In January last year I had the somewhat crazy idea of setting myself a target, which I named The Cartographer’s Annual Challenge. With each month’s issue of the 2013 subscription-based CC3 add-on I would produce a map, with the only real constraint being that the content had to relevant in some way to my home-brew D&D® world/campaign, which I call Tolrendor. Twelve months on, I am very pleased to have achieved this: you can see the results here.
The motivation for starting this Challenge was simple. I have been a subscriber to the Cartographer’s Annual since its inception in 2007, and although I realise that for readers of this blog I’m mostly preaching to the converted, I can’t recommend it highly enough. I’ve had CC3 for many years, but the reality is that it was only after the beginning of the Annuals, with their informative mapping guides and well-constructed style packs, that I really started to achieve map-making that I was proud of.
But here’s the thing! The actual number of Annual issues that I truly used was extremely low. Oh, I had my favourites, including the original hex mapping style from July 2010 (shown on the right), the Jon Roberts trio of styles, and the recent Pär Lindström regional style, but normally I simply enjoyed viewing the example images and reading the mapping guides. The Annual Challenge was deliberately designed to break that trend.
At times this content constraint turned into quite a challenge! The very first January issue was a style pack called ‘Investigation Props’, designed for modern/Cthulhu detective style games. How was I to use that for a fantasy setting? I had to rack my brain quite hard, but eventually came up with the idea of producing a handout as a pre-session recap. This proved quite timely, as my PCs were in the middle of a town-based adventure, and needed to remember the relationships between the important NPCs.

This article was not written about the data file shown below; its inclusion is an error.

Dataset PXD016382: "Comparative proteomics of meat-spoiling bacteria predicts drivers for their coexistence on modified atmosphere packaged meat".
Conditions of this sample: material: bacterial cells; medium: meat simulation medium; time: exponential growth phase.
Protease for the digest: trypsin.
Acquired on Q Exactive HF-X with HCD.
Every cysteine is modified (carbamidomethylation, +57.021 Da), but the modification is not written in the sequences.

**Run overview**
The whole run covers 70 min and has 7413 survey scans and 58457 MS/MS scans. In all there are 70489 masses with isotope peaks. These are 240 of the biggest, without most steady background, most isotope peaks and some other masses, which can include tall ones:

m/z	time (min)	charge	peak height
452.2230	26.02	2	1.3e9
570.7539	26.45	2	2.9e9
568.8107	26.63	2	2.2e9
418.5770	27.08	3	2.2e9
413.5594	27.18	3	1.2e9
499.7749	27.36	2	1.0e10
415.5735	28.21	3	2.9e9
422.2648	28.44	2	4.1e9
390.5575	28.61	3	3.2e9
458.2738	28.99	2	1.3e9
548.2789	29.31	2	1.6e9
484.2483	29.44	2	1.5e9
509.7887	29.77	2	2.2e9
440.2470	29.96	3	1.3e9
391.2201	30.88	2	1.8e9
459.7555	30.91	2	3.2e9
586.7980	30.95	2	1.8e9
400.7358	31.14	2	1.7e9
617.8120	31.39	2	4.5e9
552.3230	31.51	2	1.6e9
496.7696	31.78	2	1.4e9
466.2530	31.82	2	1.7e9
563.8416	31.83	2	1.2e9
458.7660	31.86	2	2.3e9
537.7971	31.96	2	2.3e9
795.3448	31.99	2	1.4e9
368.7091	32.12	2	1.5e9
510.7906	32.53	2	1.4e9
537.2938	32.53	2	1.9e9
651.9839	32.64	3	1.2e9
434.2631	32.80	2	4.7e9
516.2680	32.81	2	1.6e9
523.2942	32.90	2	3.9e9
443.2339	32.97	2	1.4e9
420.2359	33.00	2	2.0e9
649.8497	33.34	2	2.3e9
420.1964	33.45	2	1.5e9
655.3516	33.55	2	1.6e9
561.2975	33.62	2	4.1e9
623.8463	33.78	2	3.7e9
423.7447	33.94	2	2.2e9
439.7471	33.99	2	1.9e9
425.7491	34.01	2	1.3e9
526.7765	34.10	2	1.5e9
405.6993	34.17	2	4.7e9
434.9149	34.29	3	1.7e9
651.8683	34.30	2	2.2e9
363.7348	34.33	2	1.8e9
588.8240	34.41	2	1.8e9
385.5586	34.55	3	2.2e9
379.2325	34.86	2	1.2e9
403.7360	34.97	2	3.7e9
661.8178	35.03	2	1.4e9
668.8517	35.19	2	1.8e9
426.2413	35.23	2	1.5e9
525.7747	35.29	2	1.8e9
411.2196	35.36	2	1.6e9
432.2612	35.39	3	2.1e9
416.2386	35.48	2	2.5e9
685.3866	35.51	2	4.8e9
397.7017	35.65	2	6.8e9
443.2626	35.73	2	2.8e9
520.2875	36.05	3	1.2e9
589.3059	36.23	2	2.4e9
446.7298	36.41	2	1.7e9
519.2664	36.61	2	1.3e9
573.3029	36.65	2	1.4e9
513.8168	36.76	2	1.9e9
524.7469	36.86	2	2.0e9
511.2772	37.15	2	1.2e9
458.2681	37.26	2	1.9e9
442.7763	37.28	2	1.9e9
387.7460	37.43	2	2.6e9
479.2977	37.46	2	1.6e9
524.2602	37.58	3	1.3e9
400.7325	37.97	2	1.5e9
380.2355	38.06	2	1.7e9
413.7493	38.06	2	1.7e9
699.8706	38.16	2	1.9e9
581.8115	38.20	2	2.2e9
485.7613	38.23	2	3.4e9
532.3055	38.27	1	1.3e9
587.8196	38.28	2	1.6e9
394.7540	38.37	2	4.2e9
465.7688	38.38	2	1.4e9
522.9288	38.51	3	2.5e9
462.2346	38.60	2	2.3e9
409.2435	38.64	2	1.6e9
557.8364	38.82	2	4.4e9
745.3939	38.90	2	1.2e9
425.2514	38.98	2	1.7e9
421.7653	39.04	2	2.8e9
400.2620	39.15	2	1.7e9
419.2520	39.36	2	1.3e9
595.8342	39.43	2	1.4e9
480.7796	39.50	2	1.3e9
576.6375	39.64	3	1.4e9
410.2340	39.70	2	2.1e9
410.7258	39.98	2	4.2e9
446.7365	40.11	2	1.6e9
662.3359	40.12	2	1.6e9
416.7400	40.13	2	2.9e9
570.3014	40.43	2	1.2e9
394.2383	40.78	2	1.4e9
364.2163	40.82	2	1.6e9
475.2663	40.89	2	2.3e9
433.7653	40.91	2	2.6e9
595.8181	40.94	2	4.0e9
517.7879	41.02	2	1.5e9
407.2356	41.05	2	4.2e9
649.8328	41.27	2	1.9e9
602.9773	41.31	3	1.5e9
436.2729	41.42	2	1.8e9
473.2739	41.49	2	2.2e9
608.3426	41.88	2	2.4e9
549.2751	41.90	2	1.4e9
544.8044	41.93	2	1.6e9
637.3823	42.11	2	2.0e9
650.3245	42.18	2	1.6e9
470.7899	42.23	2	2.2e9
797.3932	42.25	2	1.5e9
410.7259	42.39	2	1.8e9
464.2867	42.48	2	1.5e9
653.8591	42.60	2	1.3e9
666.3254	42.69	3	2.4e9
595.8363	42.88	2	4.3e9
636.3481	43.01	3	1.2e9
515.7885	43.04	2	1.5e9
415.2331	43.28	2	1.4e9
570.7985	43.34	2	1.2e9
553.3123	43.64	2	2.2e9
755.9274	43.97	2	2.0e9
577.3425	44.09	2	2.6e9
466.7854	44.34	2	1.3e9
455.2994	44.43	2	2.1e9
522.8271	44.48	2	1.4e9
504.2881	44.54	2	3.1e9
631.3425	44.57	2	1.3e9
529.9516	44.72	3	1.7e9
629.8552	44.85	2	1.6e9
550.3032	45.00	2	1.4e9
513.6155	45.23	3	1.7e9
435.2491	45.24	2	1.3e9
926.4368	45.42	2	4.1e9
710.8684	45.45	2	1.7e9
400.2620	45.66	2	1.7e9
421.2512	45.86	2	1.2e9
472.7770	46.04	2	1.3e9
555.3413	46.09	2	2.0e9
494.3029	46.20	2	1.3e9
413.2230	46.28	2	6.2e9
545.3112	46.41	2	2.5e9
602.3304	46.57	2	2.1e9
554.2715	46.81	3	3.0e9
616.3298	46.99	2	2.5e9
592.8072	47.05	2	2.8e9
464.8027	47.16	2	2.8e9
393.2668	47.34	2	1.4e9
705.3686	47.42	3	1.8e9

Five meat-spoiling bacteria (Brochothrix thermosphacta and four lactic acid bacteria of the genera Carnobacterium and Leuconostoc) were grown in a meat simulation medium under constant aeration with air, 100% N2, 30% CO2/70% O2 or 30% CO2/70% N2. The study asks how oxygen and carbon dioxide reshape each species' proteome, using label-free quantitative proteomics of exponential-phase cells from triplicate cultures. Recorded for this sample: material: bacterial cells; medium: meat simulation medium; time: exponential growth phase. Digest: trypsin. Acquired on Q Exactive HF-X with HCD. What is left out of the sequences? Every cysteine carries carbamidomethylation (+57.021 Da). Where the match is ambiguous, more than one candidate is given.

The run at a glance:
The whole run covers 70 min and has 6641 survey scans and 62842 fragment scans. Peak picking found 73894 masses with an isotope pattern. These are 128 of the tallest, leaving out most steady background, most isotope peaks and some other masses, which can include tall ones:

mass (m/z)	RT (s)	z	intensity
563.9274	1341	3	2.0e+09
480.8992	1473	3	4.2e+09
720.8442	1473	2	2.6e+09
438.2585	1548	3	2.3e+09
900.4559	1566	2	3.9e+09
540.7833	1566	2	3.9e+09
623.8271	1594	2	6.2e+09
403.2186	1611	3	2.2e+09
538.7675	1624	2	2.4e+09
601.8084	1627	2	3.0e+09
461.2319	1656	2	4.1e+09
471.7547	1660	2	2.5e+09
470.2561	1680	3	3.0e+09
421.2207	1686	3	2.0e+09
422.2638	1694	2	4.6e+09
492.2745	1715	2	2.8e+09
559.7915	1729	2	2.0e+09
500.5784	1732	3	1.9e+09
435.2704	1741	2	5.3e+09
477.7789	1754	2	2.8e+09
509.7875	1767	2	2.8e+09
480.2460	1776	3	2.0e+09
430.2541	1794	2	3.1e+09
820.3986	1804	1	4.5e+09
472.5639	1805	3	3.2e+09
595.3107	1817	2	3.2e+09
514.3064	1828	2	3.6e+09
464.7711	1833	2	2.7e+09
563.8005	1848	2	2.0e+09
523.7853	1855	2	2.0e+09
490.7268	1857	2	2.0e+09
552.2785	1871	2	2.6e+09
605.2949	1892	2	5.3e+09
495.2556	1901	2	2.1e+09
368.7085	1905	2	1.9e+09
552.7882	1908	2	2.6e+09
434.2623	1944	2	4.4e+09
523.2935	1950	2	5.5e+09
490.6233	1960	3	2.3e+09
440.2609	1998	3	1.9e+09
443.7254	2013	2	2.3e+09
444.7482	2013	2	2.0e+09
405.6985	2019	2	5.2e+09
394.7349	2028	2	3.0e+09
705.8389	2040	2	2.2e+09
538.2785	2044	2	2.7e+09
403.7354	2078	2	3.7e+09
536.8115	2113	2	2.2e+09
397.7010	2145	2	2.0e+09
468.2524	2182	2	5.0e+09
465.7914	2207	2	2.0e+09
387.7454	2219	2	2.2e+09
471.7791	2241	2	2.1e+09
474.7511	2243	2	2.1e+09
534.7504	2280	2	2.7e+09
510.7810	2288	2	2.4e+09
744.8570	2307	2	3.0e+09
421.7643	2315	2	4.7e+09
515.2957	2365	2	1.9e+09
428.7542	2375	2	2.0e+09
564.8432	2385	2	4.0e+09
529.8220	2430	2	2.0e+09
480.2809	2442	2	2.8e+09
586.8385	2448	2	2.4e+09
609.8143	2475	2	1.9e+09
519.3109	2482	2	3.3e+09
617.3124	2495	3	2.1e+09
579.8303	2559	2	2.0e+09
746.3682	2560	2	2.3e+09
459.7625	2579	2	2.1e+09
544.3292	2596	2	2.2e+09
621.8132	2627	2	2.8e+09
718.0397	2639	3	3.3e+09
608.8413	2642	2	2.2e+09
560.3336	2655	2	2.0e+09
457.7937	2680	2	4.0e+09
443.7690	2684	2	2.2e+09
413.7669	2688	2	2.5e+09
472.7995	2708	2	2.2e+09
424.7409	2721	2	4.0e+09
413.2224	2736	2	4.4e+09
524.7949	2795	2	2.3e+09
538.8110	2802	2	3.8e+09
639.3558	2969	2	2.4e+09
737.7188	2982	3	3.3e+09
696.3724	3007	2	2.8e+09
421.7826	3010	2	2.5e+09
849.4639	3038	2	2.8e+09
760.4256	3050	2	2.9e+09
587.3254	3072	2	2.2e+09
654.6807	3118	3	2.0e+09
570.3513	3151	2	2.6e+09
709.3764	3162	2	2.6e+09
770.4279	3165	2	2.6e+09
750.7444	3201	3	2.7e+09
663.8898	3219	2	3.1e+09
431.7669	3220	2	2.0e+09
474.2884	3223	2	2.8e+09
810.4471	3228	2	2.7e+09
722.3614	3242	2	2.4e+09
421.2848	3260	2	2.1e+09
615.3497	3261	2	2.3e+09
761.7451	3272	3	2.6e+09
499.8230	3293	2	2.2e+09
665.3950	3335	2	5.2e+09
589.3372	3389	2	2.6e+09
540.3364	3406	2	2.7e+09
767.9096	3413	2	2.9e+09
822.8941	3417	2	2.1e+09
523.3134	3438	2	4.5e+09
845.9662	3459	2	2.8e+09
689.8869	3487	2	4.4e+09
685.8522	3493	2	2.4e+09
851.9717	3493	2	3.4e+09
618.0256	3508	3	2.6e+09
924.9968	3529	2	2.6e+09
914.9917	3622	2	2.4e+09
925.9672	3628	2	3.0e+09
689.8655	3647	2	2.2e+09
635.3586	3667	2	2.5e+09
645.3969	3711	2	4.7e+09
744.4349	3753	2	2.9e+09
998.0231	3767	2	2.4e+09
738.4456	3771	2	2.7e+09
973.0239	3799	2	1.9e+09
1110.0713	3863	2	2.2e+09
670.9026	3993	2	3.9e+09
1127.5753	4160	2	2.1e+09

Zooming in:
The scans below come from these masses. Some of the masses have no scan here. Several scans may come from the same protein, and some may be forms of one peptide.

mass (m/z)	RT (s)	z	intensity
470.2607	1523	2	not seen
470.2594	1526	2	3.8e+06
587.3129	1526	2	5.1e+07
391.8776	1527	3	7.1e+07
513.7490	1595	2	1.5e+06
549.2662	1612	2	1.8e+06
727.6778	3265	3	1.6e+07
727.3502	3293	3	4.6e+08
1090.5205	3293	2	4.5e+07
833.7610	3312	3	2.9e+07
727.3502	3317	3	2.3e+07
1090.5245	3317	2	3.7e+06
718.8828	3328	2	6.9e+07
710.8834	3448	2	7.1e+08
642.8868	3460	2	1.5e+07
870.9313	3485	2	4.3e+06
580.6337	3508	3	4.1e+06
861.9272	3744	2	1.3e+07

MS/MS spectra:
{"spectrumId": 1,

My favourite map of the whole Challenge also originated from an issue where I struggled for inspiration. The August issue was designed to depict science-fiction star systems. Beautiful example maps, but not fantasy. Then I remembered the old AD&D Spelljammer setting, one of my favourite alternate settings. After a quick rummage, I also unearthed a notebook of ancient (well 30 years old…) notes documenting the Tolrendor ‘Crystal Sphere’. So I used the basic style with its orbit drawing tools and planet symbols, but with a parchment background and some Spelljammer ships (added in Photoshop) to give a ‘fantasy space’ feel.
There was a definite motivation behind the decision that each map had to be related to my D&D setting. I don’t get nearly enough mapping time as it is, so if I was going to spend the time on the Challenge, it made sense to create maps that would be used in my campaign.
This has been great fun, resulting in maps like this overland one, detailing an area of my world that had always been sketchy before (utilising the beautiful ‘DeRust’ symbols from the September issue), or this dungeon map for a new D&D® Next campaign (although it might be 13th Age now, but that’s another story…) using the black and white style from the October issue.
There was only one map, using the June issue, that broke these self-imposed rules, and that was simply because the style just cried out for it. My son has been drawing his own world, and when I showed him the example maps for this issue, he definitely wanted a ‘Scaryland’ version. This seemed a reasonable request, so I went with it. Besides, maybe one fine day explorers will find this ‘lost continent’ on the other side of Tolrendor.
The one thing I didn’t always (often didn’t…) achieve was my target of finishing each map within the same month that the issue was released. I managed quite well for the first four or five months, but the rest were done in ‘catch-up’ bursts throughout the rest of the year. It’s something I’ll have to try a bit harder on in 2014…
Yes, that’s right, I’ve decided to repeat the Cartographer’s Annual Challenge in 2014. I’ve really enjoyed setting myself targets for mapping and having to find some inspiration for each issue last year. My CC3 skills have improved out of sight, and my campaign has benefited greatly, so why not? My January effort is now finished, so I’m on the way.
So if you’re a Cartographer’s Annual subscriber, why don’t you join me in the Challenge … let’s all get mapping and sharing!
Article by Andrew Collett (TolrendorDM on the ProFantasy community forum)